Interior painting: How to pick color and finish
In the spring, many a homeowner's fancy turns to thoughts of fresh paint, because what else renews a room as quickly? That doesn't mean interior painting is a breeze. There are defined steps to a quality job, and they start with picking the right color and paint finish.
To avoid becoming overwhelmed by the thousands of color options, follow advice that highly rated decorators and painters gave our team and start by considering the mood you want to create. For example, bold, bright colors work well in high-activity rooms, such as a kitchen, while softer colors are best for rooms where you relax, such as a bedroom.
For a cozy mood, such as for a family room, choose deep colors. For an airy, open mood, select lighter colors. In a dining room, achieve a formal mood with warm neutrals, deep tones and dark shades. For a spirited feel in a playroom, combine bright, high-energy colors.
The next step is to match the paint finish to the room's purpose. Here are expert guidelines:
Flat: Often used by painting pros because it doesn't reflect light and hides imperfections well. However, it doesn't wash easily; cleaning reduces paint saturation.
Eggshell: Features an understated shine and is somewhat easier to clean than flat, while hiding imperfections less well.
Satin: Has a medium gloss and smooth finish that can work well in bathrooms and kitchens. Won't hide imperfections but is washable and withstands humidity.
Semi-gloss and high-gloss: Good for kitchens, bathrooms, high-traffic areas, baseboards and other trim because they can handle high humidity and frequent washing. Won't hide wall imperfections.
To get an idea of what painting will cost, consider that an average bedroom will require two or three gallons of paint, which can cost $30 or more each. A full set of materials - including paint, brushes and wall-prep materials - can cost around $200.
— Angie Hicks via MCT Information Services
Show commenting policy
TribLive commenting policy
You are solely responsible for your comments and by using TribLive.com you agree to our Terms of Service.
We moderate comments. Our goal is to provide substantive commentary for a general readership. By screening submissions, we provide a space where readers can share intelligent and informed commentary that enhances the quality of our news and information.
While most comments will be posted if they are on-topic and not abusive, moderating decisions are subjective. We will make them as carefully and consistently as we can. Because of the volume of reader comments, we cannot review individual moderation decisions with readers.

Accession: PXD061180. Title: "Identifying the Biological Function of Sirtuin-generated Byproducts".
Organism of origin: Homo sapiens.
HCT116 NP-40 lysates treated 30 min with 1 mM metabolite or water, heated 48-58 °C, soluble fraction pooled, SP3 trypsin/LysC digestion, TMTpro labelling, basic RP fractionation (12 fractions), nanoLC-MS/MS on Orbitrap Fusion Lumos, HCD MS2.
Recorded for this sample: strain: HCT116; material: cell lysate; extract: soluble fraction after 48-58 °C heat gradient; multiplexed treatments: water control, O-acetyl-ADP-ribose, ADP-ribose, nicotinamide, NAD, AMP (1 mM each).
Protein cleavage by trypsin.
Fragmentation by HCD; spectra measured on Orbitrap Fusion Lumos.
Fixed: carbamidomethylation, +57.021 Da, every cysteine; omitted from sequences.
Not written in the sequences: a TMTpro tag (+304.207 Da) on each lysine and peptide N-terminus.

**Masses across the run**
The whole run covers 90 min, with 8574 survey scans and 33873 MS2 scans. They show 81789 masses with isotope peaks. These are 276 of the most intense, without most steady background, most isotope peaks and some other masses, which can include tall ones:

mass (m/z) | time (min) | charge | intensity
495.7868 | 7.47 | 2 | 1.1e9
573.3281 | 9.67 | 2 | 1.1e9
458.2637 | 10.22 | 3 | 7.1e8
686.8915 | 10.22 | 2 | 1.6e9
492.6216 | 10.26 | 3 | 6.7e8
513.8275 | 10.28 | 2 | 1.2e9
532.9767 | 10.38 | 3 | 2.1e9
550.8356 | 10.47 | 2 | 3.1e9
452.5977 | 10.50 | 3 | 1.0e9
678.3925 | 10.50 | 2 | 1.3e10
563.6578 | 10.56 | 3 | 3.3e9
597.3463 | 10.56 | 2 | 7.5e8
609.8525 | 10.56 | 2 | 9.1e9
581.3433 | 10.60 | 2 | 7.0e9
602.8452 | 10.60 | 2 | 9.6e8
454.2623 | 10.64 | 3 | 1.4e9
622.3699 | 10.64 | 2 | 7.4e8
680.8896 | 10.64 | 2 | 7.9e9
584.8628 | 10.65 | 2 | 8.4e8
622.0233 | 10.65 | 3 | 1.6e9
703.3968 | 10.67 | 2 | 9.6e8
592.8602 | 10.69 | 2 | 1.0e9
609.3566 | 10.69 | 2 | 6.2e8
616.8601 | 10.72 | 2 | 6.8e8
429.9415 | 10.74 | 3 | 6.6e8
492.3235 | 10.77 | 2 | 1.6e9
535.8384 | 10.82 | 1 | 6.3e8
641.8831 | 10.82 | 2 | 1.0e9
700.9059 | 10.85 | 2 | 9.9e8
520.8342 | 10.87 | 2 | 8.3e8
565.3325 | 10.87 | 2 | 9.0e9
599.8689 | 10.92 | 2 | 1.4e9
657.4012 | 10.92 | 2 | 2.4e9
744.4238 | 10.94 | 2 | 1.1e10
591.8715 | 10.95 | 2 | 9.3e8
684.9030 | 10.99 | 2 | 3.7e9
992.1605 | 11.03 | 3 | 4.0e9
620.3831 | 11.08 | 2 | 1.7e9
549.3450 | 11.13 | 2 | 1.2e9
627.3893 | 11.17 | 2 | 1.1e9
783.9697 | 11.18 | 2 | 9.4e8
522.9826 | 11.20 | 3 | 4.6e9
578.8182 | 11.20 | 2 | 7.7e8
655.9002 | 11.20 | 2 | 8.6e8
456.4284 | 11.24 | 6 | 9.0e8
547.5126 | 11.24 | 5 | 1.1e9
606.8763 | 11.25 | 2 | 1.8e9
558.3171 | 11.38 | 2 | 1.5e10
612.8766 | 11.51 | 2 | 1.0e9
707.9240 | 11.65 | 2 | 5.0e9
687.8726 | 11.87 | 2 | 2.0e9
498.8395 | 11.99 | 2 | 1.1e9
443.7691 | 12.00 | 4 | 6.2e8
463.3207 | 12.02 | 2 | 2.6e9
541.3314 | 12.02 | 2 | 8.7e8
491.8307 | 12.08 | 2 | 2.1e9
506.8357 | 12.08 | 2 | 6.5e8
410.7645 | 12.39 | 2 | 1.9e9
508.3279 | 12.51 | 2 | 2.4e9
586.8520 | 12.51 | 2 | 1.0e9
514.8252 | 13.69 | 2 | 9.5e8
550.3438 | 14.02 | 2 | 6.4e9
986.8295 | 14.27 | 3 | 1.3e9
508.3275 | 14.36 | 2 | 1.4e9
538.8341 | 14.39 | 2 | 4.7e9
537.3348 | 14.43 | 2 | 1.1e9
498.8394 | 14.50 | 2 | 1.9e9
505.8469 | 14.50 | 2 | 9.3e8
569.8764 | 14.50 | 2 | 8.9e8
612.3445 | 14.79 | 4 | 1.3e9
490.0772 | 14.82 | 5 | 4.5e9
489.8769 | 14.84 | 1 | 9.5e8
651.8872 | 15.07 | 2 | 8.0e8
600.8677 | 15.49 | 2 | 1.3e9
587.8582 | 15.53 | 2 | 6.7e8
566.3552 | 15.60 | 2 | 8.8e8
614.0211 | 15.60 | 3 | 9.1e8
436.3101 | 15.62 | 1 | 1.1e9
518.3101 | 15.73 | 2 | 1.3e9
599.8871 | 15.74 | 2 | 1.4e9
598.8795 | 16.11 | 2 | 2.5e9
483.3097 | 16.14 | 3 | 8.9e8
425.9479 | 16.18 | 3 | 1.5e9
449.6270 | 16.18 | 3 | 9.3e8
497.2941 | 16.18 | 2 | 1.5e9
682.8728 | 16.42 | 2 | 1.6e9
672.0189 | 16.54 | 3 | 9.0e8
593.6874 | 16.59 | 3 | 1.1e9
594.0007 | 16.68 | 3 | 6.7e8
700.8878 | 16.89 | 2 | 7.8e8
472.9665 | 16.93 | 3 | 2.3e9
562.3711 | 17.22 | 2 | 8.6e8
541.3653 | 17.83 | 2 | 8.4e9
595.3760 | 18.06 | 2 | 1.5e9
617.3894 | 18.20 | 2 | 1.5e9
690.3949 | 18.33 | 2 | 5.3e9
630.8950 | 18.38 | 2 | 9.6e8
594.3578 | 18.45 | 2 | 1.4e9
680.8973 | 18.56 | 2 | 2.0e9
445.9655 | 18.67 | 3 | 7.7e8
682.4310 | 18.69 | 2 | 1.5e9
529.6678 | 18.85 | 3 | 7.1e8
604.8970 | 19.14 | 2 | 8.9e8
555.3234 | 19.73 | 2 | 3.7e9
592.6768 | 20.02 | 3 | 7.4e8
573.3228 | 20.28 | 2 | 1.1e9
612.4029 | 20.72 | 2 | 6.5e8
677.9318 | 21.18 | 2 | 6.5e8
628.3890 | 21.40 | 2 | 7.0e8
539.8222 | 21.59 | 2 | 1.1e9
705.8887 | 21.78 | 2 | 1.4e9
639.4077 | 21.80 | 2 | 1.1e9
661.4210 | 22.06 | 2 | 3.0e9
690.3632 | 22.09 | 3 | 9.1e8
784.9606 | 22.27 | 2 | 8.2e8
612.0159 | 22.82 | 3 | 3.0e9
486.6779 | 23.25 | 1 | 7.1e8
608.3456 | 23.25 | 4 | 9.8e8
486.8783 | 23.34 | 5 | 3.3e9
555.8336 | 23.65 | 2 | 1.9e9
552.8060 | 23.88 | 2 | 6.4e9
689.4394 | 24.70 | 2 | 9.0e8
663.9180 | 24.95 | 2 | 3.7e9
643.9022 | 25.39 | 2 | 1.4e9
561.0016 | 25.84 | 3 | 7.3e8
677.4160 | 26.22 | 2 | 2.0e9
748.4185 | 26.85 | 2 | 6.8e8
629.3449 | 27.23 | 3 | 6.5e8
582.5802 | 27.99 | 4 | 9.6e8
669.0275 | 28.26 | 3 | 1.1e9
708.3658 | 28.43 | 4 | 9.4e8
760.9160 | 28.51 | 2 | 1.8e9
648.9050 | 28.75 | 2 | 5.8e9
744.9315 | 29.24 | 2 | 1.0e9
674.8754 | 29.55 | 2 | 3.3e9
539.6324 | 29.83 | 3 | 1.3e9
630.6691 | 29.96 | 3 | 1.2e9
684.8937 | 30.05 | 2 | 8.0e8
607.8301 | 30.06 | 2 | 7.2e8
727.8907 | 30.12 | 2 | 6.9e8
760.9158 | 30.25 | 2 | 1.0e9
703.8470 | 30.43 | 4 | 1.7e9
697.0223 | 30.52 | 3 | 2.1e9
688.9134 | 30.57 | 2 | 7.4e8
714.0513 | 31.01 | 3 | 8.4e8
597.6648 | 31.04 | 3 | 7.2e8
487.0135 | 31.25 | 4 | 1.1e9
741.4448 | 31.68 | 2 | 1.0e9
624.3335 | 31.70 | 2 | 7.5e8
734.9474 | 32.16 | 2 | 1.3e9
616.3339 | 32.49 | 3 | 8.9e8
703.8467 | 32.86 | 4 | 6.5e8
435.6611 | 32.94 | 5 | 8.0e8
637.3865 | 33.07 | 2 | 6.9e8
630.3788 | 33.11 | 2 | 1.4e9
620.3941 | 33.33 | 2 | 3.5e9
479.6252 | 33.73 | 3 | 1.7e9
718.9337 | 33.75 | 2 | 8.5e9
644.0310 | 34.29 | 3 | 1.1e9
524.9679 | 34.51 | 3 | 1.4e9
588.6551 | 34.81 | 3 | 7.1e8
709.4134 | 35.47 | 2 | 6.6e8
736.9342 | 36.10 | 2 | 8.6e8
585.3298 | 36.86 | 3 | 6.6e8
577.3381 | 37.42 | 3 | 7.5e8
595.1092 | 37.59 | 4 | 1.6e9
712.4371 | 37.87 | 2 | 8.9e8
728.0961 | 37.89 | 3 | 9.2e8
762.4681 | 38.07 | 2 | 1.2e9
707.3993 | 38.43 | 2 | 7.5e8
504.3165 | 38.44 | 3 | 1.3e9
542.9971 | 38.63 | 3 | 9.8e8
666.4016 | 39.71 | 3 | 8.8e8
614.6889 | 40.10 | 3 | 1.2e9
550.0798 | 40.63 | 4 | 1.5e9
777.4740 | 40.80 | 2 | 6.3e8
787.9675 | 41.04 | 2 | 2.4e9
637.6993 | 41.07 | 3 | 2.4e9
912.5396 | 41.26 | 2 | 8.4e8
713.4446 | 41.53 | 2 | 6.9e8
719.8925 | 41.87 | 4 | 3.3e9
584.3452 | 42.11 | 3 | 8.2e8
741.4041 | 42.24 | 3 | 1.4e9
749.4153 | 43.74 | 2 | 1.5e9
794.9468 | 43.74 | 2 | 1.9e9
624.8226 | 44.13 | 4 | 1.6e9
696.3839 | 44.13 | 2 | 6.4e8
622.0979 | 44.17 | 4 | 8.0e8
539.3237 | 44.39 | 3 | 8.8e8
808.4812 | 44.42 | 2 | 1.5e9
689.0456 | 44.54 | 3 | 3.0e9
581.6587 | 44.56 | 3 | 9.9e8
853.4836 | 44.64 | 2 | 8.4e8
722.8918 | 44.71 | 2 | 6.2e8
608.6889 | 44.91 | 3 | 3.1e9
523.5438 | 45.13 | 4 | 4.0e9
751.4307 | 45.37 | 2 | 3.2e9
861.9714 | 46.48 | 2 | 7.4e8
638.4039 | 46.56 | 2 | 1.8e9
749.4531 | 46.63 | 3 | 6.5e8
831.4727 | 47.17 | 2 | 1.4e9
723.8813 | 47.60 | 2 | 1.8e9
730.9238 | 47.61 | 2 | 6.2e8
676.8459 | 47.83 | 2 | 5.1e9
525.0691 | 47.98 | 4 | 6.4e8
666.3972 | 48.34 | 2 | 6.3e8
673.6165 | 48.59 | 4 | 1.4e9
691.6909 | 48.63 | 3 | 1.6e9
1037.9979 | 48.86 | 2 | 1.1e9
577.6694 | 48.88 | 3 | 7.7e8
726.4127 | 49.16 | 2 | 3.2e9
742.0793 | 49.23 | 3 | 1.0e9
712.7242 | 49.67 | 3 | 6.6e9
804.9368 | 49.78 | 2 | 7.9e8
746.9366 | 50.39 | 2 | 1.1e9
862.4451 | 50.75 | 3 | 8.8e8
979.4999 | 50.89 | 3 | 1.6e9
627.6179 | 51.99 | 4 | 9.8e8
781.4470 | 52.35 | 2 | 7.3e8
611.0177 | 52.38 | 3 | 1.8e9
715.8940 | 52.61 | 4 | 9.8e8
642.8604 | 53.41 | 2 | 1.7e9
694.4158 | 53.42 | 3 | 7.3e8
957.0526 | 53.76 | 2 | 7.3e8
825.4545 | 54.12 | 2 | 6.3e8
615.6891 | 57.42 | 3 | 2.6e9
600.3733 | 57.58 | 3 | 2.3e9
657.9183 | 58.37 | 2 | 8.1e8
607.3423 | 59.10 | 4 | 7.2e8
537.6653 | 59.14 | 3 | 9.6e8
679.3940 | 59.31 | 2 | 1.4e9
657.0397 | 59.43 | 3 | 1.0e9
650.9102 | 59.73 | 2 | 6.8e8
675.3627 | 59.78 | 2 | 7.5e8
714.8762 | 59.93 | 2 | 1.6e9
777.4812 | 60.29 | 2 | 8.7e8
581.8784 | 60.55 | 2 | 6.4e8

We value thoughtful comments representing a range of views that make their point quickly and politely. We make an effort to protect discussions from repeated comments either by the same reader or different readers.
We follow the same standards for taste as the daily newspaper. A few things we won't tolerate: personal attacks, obscenity, vulgarity, profanity (including expletives and letters followed by dashes), commercial promotion, impersonations, incoherence, proselytizing and SHOUTING. Don't include URLs to Web sites.
We do not edit comments. They are either approved or deleted. We reserve the right to edit a comment that is quoted or excerpted in an article. In this case, we may fix spelling and punctuation.
We welcome strong opinions and criticism of our work, but we don't want comments to become bogged down with discussions of our policies and we will moderate accordingly.
We appreciate it when readers and people quoted in articles or blog posts point out errors of fact or emphasis and will investigate all assertions. But these suggestions should be sent via e-mail. To avoid distracting other readers, we won't publish comments that suggest a correction. Instead, corrections will be made in a blog post or in an article.
- Founder of Z&M Cycle Sales in Hempfield killed in Florida motorcycle crash
- New Florence man charged with killing police officer
- State Supreme Court: Highmark Medicare Advantage members to retain in-network access to UPMC
- Cheyney University’s accreditation in jeopardy because of financial woes
- Baseball America names Pirates as organization of the year
- Lane restrictions announced for portion of Route 28
- Steelers stalled by Seahawks, on outside of AFC wild-card picture
- Steelers players say they support Tomlin’s attempts at deception
- Rossi: It’s past time for NFL to protect players
- Pedestrian struck on East Crawford Avenue in Connellsville
- Regoli won’t seek recount in Westmoreland County judge election